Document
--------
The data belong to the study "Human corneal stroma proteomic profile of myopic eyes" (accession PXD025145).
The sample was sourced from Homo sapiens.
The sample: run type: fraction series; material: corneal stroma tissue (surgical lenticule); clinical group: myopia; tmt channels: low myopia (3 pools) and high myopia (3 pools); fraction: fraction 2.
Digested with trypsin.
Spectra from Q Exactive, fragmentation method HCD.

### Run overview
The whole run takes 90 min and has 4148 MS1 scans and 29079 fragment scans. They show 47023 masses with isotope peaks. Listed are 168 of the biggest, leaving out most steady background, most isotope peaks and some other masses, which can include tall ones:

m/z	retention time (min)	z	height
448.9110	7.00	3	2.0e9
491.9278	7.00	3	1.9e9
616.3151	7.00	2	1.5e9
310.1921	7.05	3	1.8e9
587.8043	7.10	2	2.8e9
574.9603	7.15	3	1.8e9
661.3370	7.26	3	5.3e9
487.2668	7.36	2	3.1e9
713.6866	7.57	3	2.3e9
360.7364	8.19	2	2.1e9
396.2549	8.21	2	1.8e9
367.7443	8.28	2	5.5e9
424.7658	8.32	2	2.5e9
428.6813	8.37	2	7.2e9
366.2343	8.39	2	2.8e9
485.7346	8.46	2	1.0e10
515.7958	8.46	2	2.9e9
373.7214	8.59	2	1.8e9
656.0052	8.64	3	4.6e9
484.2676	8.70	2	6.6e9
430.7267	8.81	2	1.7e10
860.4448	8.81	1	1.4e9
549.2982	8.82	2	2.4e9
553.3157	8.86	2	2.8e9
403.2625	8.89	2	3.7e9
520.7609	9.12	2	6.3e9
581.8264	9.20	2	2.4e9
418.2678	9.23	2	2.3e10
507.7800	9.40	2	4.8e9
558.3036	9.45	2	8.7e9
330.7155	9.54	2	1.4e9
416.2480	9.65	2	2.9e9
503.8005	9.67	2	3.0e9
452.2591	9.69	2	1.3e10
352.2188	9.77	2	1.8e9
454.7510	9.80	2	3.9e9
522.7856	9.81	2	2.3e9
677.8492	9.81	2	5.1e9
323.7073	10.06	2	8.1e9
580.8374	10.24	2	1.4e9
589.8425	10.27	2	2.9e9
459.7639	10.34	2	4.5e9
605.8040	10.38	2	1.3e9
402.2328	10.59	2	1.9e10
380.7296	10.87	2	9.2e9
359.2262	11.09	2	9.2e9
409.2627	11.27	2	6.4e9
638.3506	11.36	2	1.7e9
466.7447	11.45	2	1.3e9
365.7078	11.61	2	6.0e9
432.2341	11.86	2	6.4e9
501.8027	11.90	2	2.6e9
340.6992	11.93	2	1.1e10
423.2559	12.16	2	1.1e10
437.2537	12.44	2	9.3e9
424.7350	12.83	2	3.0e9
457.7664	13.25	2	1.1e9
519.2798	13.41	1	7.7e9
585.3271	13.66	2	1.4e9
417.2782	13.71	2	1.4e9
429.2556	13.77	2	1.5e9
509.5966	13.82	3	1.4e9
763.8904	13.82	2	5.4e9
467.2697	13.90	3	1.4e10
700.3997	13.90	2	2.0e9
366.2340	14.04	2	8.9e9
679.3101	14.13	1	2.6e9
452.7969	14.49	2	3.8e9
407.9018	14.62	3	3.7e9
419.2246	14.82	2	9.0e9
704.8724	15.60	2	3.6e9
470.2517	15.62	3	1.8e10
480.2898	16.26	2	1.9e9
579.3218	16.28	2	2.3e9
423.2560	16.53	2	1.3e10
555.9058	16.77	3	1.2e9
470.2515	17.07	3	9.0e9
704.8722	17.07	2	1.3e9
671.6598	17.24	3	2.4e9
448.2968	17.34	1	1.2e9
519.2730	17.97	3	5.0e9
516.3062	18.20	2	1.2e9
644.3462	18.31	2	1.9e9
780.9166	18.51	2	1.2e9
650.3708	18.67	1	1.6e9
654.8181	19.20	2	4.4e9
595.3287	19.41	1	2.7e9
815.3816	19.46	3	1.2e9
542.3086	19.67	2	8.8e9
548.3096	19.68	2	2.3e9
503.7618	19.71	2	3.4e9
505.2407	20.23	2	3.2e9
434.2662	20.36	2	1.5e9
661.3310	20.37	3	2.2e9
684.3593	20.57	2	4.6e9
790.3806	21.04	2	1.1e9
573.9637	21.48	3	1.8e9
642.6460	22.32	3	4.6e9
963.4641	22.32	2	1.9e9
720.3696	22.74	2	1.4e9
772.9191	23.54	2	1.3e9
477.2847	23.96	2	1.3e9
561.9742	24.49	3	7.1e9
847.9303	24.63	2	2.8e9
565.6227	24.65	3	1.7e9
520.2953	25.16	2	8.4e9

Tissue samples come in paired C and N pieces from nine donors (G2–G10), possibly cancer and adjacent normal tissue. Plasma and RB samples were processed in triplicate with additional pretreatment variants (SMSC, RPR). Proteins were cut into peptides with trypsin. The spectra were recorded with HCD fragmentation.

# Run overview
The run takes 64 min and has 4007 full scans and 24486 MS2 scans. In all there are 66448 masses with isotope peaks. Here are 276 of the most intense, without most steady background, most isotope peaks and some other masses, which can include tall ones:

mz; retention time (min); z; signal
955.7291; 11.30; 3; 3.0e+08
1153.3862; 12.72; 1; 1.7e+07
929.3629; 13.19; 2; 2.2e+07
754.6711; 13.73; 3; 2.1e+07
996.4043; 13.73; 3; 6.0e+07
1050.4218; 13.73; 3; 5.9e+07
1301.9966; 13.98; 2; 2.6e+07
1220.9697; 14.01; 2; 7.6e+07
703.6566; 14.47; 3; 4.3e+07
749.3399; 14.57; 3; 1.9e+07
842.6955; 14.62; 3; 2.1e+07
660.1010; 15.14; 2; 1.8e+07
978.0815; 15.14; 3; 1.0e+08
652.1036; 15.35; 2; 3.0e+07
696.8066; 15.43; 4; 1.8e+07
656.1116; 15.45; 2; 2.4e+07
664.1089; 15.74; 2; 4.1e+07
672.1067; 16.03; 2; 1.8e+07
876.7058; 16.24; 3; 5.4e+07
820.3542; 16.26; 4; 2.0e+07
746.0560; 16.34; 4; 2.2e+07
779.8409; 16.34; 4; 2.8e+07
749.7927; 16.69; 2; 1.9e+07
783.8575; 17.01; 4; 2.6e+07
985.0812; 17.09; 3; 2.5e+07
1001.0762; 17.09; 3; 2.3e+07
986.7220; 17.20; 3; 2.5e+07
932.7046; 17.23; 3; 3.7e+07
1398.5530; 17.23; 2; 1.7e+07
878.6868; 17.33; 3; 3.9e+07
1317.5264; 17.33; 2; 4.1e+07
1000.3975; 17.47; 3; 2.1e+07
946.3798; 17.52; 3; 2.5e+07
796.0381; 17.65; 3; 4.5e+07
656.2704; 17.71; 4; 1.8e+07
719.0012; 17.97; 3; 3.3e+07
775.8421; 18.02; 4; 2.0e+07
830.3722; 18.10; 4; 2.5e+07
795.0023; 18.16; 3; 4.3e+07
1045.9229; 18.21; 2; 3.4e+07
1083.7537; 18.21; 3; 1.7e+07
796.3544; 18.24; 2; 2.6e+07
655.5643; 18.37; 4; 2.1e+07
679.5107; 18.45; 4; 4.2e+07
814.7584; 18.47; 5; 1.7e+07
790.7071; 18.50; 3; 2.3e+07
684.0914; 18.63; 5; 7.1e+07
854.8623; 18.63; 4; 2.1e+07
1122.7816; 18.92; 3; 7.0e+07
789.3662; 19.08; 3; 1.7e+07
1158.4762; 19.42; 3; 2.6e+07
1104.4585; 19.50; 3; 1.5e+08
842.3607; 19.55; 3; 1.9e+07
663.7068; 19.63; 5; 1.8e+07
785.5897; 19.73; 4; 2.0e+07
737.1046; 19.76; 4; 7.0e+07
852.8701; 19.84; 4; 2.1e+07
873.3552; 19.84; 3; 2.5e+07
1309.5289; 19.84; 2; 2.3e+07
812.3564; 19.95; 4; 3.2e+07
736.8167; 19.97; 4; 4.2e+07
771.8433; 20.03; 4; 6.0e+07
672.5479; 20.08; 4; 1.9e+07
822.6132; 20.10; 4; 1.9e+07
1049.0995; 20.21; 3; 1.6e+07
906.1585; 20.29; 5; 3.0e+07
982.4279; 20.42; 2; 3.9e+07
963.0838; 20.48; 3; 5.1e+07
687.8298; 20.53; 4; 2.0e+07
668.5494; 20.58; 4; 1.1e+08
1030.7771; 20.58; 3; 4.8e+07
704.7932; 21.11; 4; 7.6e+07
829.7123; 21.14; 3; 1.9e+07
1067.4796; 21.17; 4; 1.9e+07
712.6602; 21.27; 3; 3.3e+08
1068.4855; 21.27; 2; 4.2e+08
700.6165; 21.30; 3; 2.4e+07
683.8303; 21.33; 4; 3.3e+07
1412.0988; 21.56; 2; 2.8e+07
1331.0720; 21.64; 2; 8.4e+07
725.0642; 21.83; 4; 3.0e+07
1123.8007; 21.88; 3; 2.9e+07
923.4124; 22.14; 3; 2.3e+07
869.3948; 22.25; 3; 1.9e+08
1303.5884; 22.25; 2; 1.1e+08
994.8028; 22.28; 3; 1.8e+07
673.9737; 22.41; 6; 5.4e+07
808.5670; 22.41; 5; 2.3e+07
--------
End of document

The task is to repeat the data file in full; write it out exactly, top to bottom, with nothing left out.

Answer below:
The data belong to the study "Human corneal stroma proteomic profile of myopic eyes" (accession PXD025145).
The sample was sourced from Homo sapiens.
The sample: run type: fraction series; material: corneal stroma tissue (surgical lenticule); clinical group: myopia; tmt channels: low myopia (3 pools) and high myopia (3 pools); fraction: fraction 2.
Digested with trypsin.
Spectra from Q Exactive, fragmentation method HCD.

### Run overview
The whole run takes 90 min and has 4148 MS1 scans and 29079 fragment scans. They show 47023 masses with isotope peaks. Listed are 168 of the biggest, leaving out most steady background, most isotope peaks and some other masses, which can include tall ones:

m/z	retention time (min)	z	height
448.9110	7.00	3	2.0e9
491.9278	7.00	3	1.9e9
616.3151	7.00	2	1.5e9
310.1921	7.05	3	1.8e9
587.8043	7.10	2	2.8e9
574.9603	7.15	3	1.8e9
661.3370	7.26	3	5.3e9
487.2668	7.36	2	3.1e9
713.6866	7.57	3	2.3e9
360.7364	8.19	2	2.1e9
396.2549	8.21	2	1.8e9
367.7443	8.28	2	5.5e9
424.7658	8.32	2	2.5e9
428.6813	8.37	2	7.2e9
366.2343	8.39	2	2.8e9
485.7346	8.46	2	1.0e10
515.7958	8.46	2	2.9e9
373.7214	8.59	2	1.8e9
656.0052	8.64	3	4.6e9
484.2676	8.70	2	6.6e9
430.7267	8.81	2	1.7e10
860.4448	8.81	1	1.4e9
549.2982	8.82	2	2.4e9
553.3157	8.86	2	2.8e9
403.2625	8.89	2	3.7e9
520.7609	9.12	2	6.3e9
581.8264	9.20	2	2.4e9
418.2678	9.23	2	2.3e10
507.7800	9.40	2	4.8e9
558.3036	9.45	2	8.7e9
330.7155	9.54	2	1.4e9
416.2480	9.65	2	2.9e9
503.8005	9.67	2	3.0e9
452.2591	9.69	2	1.3e10
352.2188	9.77	2	1.8e9
454.7510	9.80	2	3.9e9
522.7856	9.81	2	2.3e9
677.8492	9.81	2	5.1e9
323.7073	10.06	2	8.1e9
580.8374	10.24	2	1.4e9
589.8425	10.27	2	2.9e9
459.7639	10.34	2	4.5e9
605.8040	10.38	2	1.3e9
402.2328	10.59	2	1.9e10
380.7296	10.87	2	9.2e9
359.2262	11.09	2	9.2e9
409.2627	11.27	2	6.4e9
638.3506	11.36	2	1.7e9
466.7447	11.45	2	1.3e9
365.7078	11.61	2	6.0e9
432.2341	11.86	2	6.4e9
501.8027	11.90	2	2.6e9
340.6992	11.93	2	1.1e10
423.2559	12.16	2	1.1e10
437.2537	12.44	2	9.3e9
424.7350	12.83	2	3.0e9
457.7664	13.25	2	1.1e9
519.2798	13.41	1	7.7e9
585.3271	13.66	2	1.4e9
417.2782	13.71	2	1.4e9
429.2556	13.77	2	1.5e9
509.5966	13.82	3	1.4e9
763.8904	13.82	2	5.4e9
467.2697	13.90	3	1.4e10
700.3997	13.90	2	2.0e9
366.2340	14.04	2	8.9e9
679.3101	14.13	1	2.6e9
452.7969	14.49	2	3.8e9
407.9018	14.62	3	3.7e9
419.2246	14.82	2	9.0e9
704.8724	15.60	2	3.6e9
470.2517	15.62	3	1.8e10
480.2898	16.26	2	1.9e9
579.3218	16.28	2	2.3e9
423.2560	16.53	2	1.3e10
555.9058	16.77	3	1.2e9
470.2515	17.07	3	9.0e9
704.8722	17.07	2	1.3e9
671.6598	17.24	3	2.4e9
448.2968	17.34	1	1.2e9
519.2730	17.97	3	5.0e9
516.3062	18.20	2	1.2e9
644.3462	18.31	2	1.9e9
780.9166	18.51	2	1.2e9
650.3708	18.67	1	1.6e9
654.8181	19.20	2	4.4e9
595.3287	19.41	1	2.7e9
815.3816	19.46	3	1.2e9
542.3086	19.67	2	8.8e9
548.3096	19.68	2	2.3e9
503.7618	19.71	2	3.4e9
505.2407	20.23	2	3.2e9
434.2662	20.36	2	1.5e9
661.3310	20.37	3	2.2e9
684.3593	20.57	2	4.6e9
790.3806	21.04	2	1.1e9
573.9637	21.48	3	1.8e9
642.6460	22.32	3	4.6e9
963.4641	22.32	2	1.9e9
720.3696	22.74	2	1.4e9
772.9191	23.54	2	1.3e9
477.2847	23.96	2	1.3e9
561.9742	24.49	3	7.1e9
847.9303	24.63	2	2.8e9
565.6227	24.65	3	1.7e9
520.2953	25.16	2	8.4e9

Tissue samples come in paired C and N pieces from nine donors (G2–G10), possibly cancer and adjacent normal tissue. Plasma and RB samples were processed in triplicate with additional pretreatment variants (SMSC, RPR). Proteins were cut into peptides with trypsin. The spectra were recorded with HCD fragmentation.

# Run overview
The run takes 64 min and has 4007 full scans and 24486 MS2 scans. In all there are 66448 masses with isotope peaks. Here are 276 of the most intense, without most steady background, most isotope peaks and some other masses, which can include tall ones:

mz; retention time (min); z; signal
955.7291; 11.30; 3; 3.0e+08
1153.3862; 12.72; 1; 1.7e+07
929.3629; 13.19; 2; 2.2e+07
754.6711; 13.73; 3; 2.1e+07
996.4043; 13.73; 3; 6.0e+07
1050.4218; 13.73; 3; 5.9e+07
1301.9966; 13.98; 2; 2.6e+07
1220.9697; 14.01; 2; 7.6e+07
703.6566; 14.47; 3; 4.3e+07
749.3399; 14.57; 3; 1.9e+07
842.6955; 14.62; 3; 2.1e+07
660.1010; 15.14; 2; 1.8e+07
978.0815; 15.14; 3; 1.0e+08
652.1036; 15.35; 2; 3.0e+07
696.8066; 15.43; 4; 1.8e+07
656.1116; 15.45; 2; 2.4e+07
664.1089; 15.74; 2; 4.1e+07
672.1067; 16.03; 2; 1.8e+07
876.7058; 16.24; 3; 5.4e+07
820.3542; 16.26; 4; 2.0e+07
746.0560; 16.34; 4; 2.2e+07
779.8409; 16.34; 4; 2.8e+07
749.7927; 16.69; 2; 1.9e+07
783.8575; 17.01; 4; 2.6e+07
985.0812; 17.09; 3; 2.5e+07
1001.0762; 17.09; 3; 2.3e+07
986.7220; 17.20; 3; 2.5e+07
932.7046; 17.23; 3; 3.7e+07
1398.5530; 17.23; 2; 1.7e+07
878.6868; 17.33; 3; 3.9e+07
1317.5264; 17.33; 2; 4.1e+07
1000.3975; 17.47; 3; 2.1e+07
946.3798; 17.52; 3; 2.5e+07
796.0381; 17.65; 3; 4.5e+07
656.2704; 17.71; 4; 1.8e+07
719.0012; 17.97; 3; 3.3e+07
775.8421; 18.02; 4; 2.0e+07
830.3722; 18.10; 4; 2.5e+07
795.0023; 18.16; 3; 4.3e+07
1045.9229; 18.21; 2; 3.4e+07
1083.7537; 18.21; 3; 1.7e+07
796.3544; 18.24; 2; 2.6e+07
655.5643; 18.37; 4; 2.1e+07
679.5107; 18.45; 4; 4.2e+07
814.7584; 18.47; 5; 1.7e+07
790.7071; 18.50; 3; 2.3e+07
684.0914; 18.63; 5; 7.1e+07
854.8623; 18.63; 4; 2.1e+07
1122.7816; 18.92; 3; 7.0e+07
789.3662; 19.08; 3; 1.7e+07
1158.4762; 19.42; 3; 2.6e+07
1104.4585; 19.50; 3; 1.5e+08
842.3607; 19.55; 3; 1.9e+07
663.7068; 19.63; 5; 1.8e+07
785.5897; 19.73; 4; 2.0e+07
737.1046; 19.76; 4; 7.0e+07
852.8701; 19.84; 4; 2.1e+07
873.3552; 19.84; 3; 2.5e+07
1309.5289; 19.84; 2; 2.3e+07
812.3564; 19.95; 4; 3.2e+07
736.8167; 19.97; 4; 4.2e+07
771.8433; 20.03; 4; 6.0e+07
672.5479; 20.08; 4; 1.9e+07
822.6132; 20.10; 4; 1.9e+07
1049.0995; 20.21; 3; 1.6e+07
906.1585; 20.29; 5; 3.0e+07
982.4279; 20.42; 2; 3.9e+07
963.0838; 20.48; 3; 5.1e+07
687.8298; 20.53; 4; 2.0e+07
668.5494; 20.58; 4; 1.1e+08
1030.7771; 20.58; 3; 4.8e+07
704.7932; 21.11; 4; 7.6e+07
829.7123; 21.14; 3; 1.9e+07
1067.4796; 21.17; 4; 1.9e+07
712.6602; 21.27; 3; 3.3e+08
1068.4855; 21.27; 2; 4.2e+08
700.6165; 21.30; 3; 2.4e+07
683.8303; 21.33; 4; 3.3e+07
1412.0988; 21.56; 2; 2.8e+07
1331.0720; 21.64; 2; 8.4e+07
725.0642; 21.83; 4; 3.0e+07
1123.8007; 21.88; 3; 2.9e+07
923.4124; 22.14; 3; 2.3e+07
869.3948; 22.25; 3; 1.9e+08
1303.5884; 22.25; 2; 1.1e+08
994.8028; 22.28; 3; 1.8e+07
673.9737; 22.41; 6; 5.4e+07
808.5670; 22.41; 5; 2.3e+07